The Mummy Returns dominated the international box office for a second week running, claiming the top position in yet another major territory, France.
The action comedy secured with 756,465 admissions (equivalent to $4.5m) in the market. The film, which is distributed in most territories by United International Pictures (UIP) now reigns in every major European territory and has now reached an international tally of $72m. Adding in its four week take of $170.7m in North America, The Mummy is close to a worldwide total of $250m.
But the fight back against the film has already begun. After two weeks on release in Australia, The Mummy fell to high kicking local production Moulin Rouge. Baz Luhrmann's musical, which combines period settings with contemporary music, became the biggest local film opening in Australia with $1.9m in its opening four-days, ahead of last year's The Dish and The Wogboy.
German distributor Advanced Medien was also pleased with the performance of Sigourney Weaver and Jennifer Love Hewitt comedy Heartbreakers over the weekend. Opening at number two in Germany as well as Austria, the film grossed $625,470 (DM 1.4m).
Several long running local films are also continuing to make their marks in several territories, hanging valiantly on to second positions. Most notable amongst these are Lolafilms' Torrente 2: Mission In Marbella, which has now taken $18.2m in Spain. The film is now the most successful local film of all time in the territory, ahead of its prequel Torrente: The Dumb Arm Of The Law, which took $10.2m.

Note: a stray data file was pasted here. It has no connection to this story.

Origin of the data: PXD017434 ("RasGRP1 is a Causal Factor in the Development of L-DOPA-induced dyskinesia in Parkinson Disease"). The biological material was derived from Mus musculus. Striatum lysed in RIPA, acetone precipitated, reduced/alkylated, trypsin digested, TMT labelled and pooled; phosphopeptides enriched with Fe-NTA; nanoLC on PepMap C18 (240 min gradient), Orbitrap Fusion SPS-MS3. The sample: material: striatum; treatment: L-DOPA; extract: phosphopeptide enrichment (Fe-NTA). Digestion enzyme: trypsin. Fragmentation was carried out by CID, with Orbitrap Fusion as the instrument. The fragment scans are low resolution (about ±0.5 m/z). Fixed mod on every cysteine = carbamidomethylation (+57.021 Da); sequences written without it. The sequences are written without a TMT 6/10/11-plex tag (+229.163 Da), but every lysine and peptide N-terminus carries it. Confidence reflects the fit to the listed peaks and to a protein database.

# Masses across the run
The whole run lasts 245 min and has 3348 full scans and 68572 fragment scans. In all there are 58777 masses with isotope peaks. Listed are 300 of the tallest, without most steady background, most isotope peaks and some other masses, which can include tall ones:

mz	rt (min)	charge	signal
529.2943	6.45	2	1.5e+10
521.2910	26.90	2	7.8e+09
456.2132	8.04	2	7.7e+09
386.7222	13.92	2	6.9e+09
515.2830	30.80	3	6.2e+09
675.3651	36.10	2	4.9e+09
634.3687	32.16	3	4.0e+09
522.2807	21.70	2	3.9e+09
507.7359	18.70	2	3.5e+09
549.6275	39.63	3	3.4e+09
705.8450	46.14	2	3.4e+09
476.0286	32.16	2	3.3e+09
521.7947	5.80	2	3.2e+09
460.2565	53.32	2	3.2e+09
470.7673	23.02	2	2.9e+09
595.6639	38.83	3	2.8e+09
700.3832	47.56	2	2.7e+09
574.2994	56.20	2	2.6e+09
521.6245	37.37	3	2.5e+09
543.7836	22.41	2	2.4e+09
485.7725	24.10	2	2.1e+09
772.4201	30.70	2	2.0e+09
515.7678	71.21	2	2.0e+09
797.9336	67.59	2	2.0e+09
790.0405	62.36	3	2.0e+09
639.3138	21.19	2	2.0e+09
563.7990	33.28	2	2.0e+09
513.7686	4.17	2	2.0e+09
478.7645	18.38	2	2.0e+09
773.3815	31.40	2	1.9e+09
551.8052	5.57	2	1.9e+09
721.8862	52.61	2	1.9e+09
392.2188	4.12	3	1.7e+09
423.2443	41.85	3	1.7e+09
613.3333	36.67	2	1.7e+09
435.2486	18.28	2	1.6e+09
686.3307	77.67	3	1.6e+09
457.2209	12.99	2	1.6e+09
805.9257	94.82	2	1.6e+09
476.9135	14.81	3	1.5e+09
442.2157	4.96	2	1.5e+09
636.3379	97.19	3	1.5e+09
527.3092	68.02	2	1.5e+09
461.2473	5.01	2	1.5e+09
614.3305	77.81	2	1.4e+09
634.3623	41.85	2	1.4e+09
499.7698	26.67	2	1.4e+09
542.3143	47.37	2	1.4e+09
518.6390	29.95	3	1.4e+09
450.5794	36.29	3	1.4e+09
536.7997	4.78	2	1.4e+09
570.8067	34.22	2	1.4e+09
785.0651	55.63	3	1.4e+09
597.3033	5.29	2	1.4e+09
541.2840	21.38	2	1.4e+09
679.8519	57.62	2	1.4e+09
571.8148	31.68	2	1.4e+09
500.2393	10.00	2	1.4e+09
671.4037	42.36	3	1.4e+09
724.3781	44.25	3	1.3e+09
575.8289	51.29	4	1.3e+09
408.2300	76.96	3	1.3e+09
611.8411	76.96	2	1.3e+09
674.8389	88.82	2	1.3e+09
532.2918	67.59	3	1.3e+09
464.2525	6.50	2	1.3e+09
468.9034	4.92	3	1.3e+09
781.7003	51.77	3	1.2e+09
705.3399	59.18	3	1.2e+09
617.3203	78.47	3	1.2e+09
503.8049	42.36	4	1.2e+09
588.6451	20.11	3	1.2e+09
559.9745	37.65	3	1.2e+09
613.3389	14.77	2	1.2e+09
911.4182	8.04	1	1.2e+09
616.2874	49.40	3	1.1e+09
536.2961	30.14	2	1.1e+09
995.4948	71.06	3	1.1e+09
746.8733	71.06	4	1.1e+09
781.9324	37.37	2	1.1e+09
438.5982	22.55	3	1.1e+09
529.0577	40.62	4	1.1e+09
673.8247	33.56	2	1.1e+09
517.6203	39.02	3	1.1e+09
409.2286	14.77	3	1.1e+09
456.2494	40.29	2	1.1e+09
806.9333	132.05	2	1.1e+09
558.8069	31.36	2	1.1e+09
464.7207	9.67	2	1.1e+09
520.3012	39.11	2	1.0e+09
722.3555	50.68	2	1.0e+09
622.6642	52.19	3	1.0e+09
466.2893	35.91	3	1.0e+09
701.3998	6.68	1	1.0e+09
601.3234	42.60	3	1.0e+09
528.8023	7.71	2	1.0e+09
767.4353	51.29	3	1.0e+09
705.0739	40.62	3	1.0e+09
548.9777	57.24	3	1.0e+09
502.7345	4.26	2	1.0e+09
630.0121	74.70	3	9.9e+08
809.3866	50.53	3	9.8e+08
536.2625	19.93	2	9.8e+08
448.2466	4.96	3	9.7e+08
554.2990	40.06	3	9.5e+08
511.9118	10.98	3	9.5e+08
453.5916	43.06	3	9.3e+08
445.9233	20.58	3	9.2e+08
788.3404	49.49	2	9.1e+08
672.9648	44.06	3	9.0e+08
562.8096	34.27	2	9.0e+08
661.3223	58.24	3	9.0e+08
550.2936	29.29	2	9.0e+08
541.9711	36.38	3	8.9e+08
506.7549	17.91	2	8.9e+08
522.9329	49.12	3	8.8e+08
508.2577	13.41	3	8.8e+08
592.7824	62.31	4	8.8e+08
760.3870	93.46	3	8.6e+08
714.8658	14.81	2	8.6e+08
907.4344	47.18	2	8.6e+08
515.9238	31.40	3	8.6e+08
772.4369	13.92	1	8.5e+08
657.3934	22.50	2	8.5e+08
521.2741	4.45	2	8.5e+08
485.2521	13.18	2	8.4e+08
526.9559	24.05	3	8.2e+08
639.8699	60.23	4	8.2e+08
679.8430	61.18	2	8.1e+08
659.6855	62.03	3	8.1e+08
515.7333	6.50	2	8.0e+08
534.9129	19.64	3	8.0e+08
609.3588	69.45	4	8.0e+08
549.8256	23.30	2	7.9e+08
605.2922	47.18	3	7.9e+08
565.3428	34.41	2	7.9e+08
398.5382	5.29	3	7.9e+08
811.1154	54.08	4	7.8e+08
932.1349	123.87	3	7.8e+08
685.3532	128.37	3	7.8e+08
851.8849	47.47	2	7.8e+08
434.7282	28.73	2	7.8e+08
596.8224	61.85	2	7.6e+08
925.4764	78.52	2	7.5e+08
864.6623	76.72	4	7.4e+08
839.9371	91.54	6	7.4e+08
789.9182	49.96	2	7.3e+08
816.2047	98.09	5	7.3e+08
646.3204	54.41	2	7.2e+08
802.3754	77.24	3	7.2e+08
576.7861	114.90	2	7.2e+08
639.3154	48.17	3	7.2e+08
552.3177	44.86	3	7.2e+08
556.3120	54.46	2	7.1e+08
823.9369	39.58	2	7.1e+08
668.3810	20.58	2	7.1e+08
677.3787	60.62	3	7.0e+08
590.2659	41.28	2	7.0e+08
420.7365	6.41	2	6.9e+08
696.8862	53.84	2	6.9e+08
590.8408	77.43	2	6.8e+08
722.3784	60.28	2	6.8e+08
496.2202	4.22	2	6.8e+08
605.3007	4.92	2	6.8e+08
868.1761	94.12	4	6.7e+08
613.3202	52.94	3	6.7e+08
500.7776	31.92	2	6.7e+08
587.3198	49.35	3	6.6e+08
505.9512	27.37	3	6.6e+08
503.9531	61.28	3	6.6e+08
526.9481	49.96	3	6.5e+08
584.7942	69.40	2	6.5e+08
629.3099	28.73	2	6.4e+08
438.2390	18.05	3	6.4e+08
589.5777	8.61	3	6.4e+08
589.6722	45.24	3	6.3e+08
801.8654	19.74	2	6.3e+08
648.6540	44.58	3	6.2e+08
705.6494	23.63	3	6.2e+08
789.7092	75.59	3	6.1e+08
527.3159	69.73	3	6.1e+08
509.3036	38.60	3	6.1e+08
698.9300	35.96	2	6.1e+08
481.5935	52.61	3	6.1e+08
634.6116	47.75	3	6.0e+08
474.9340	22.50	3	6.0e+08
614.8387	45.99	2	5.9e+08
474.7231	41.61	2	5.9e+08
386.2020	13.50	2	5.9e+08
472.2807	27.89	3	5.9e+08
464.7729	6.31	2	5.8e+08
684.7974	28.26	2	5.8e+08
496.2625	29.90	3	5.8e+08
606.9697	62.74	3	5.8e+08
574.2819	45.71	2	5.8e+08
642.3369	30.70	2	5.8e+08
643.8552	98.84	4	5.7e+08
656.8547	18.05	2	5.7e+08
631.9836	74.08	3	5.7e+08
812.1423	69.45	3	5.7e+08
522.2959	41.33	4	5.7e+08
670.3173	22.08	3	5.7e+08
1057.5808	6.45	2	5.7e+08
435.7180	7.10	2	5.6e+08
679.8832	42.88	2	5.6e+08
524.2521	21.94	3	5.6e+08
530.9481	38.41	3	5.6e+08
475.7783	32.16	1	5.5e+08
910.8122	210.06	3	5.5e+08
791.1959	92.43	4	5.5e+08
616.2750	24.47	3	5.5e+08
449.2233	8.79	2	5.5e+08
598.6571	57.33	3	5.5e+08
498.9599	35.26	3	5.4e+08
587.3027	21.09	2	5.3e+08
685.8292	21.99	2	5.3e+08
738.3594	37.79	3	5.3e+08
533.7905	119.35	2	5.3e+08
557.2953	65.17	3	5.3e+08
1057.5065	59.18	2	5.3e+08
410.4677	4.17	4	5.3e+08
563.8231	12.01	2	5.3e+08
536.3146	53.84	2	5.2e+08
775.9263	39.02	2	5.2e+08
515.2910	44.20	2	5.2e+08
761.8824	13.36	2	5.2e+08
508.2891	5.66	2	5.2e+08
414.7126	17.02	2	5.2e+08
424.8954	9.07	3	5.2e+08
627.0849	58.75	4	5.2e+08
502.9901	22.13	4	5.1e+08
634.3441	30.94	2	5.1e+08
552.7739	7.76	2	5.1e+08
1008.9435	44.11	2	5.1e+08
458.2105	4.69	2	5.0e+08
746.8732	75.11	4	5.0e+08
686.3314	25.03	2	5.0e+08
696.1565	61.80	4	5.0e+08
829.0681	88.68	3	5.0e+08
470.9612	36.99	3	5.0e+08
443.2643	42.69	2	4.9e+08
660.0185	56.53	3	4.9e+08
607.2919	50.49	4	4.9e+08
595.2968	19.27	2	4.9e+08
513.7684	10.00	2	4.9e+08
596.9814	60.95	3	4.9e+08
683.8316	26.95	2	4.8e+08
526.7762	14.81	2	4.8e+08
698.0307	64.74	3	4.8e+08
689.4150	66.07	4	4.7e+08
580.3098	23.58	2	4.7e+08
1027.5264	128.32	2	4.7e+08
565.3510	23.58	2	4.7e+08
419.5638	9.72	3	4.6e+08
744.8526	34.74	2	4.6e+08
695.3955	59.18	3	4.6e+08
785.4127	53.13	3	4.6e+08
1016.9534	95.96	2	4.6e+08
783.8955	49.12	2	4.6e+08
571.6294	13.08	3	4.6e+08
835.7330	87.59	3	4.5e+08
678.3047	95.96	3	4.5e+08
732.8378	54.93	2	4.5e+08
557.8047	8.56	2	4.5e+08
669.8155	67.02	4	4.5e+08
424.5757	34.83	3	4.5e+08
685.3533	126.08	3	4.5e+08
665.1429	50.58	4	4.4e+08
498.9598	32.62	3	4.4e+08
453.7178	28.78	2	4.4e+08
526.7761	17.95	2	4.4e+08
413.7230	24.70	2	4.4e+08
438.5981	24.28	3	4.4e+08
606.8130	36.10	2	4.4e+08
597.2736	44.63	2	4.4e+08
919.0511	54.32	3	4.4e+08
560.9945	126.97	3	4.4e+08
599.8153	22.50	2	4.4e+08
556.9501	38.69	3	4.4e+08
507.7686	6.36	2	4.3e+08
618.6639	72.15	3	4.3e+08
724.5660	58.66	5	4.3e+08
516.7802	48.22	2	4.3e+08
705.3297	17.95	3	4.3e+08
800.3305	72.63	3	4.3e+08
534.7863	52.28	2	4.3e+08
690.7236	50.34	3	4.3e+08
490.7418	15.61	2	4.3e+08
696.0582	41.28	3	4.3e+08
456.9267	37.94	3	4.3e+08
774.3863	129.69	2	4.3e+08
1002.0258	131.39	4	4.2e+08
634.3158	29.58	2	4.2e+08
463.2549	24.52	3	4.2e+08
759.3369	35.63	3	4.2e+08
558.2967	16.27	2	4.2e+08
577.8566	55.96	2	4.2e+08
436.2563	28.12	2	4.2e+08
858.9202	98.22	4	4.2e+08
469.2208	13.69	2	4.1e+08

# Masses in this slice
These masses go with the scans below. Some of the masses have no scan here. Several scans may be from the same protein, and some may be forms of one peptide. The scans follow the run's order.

UFD's Amelie From Montmartre remains strong in France, losing the top spot for the first time this week since its opening five weeks ago. The film has achieved $5.9m to date. Equally impressive is the continued take of Me, Myself And I, now at $3.6m after 10 weeks, and Cool And Crazy, on $2.9m after 18 weeks, both in Norway.
Next weekend could well prove the beginning of the end for The Mummy as Buena Vista International opens Pearl Harbor in the UK and Italy. The Bruckheimer-Bay collaboration, which opens in Germany on June 7, has already become the biggest non-sequel opener of all-time in North America, although it remains to be seen whether massive marketing campaigns will draw the crowds in countries where the World War II tragedy is not such a personal story.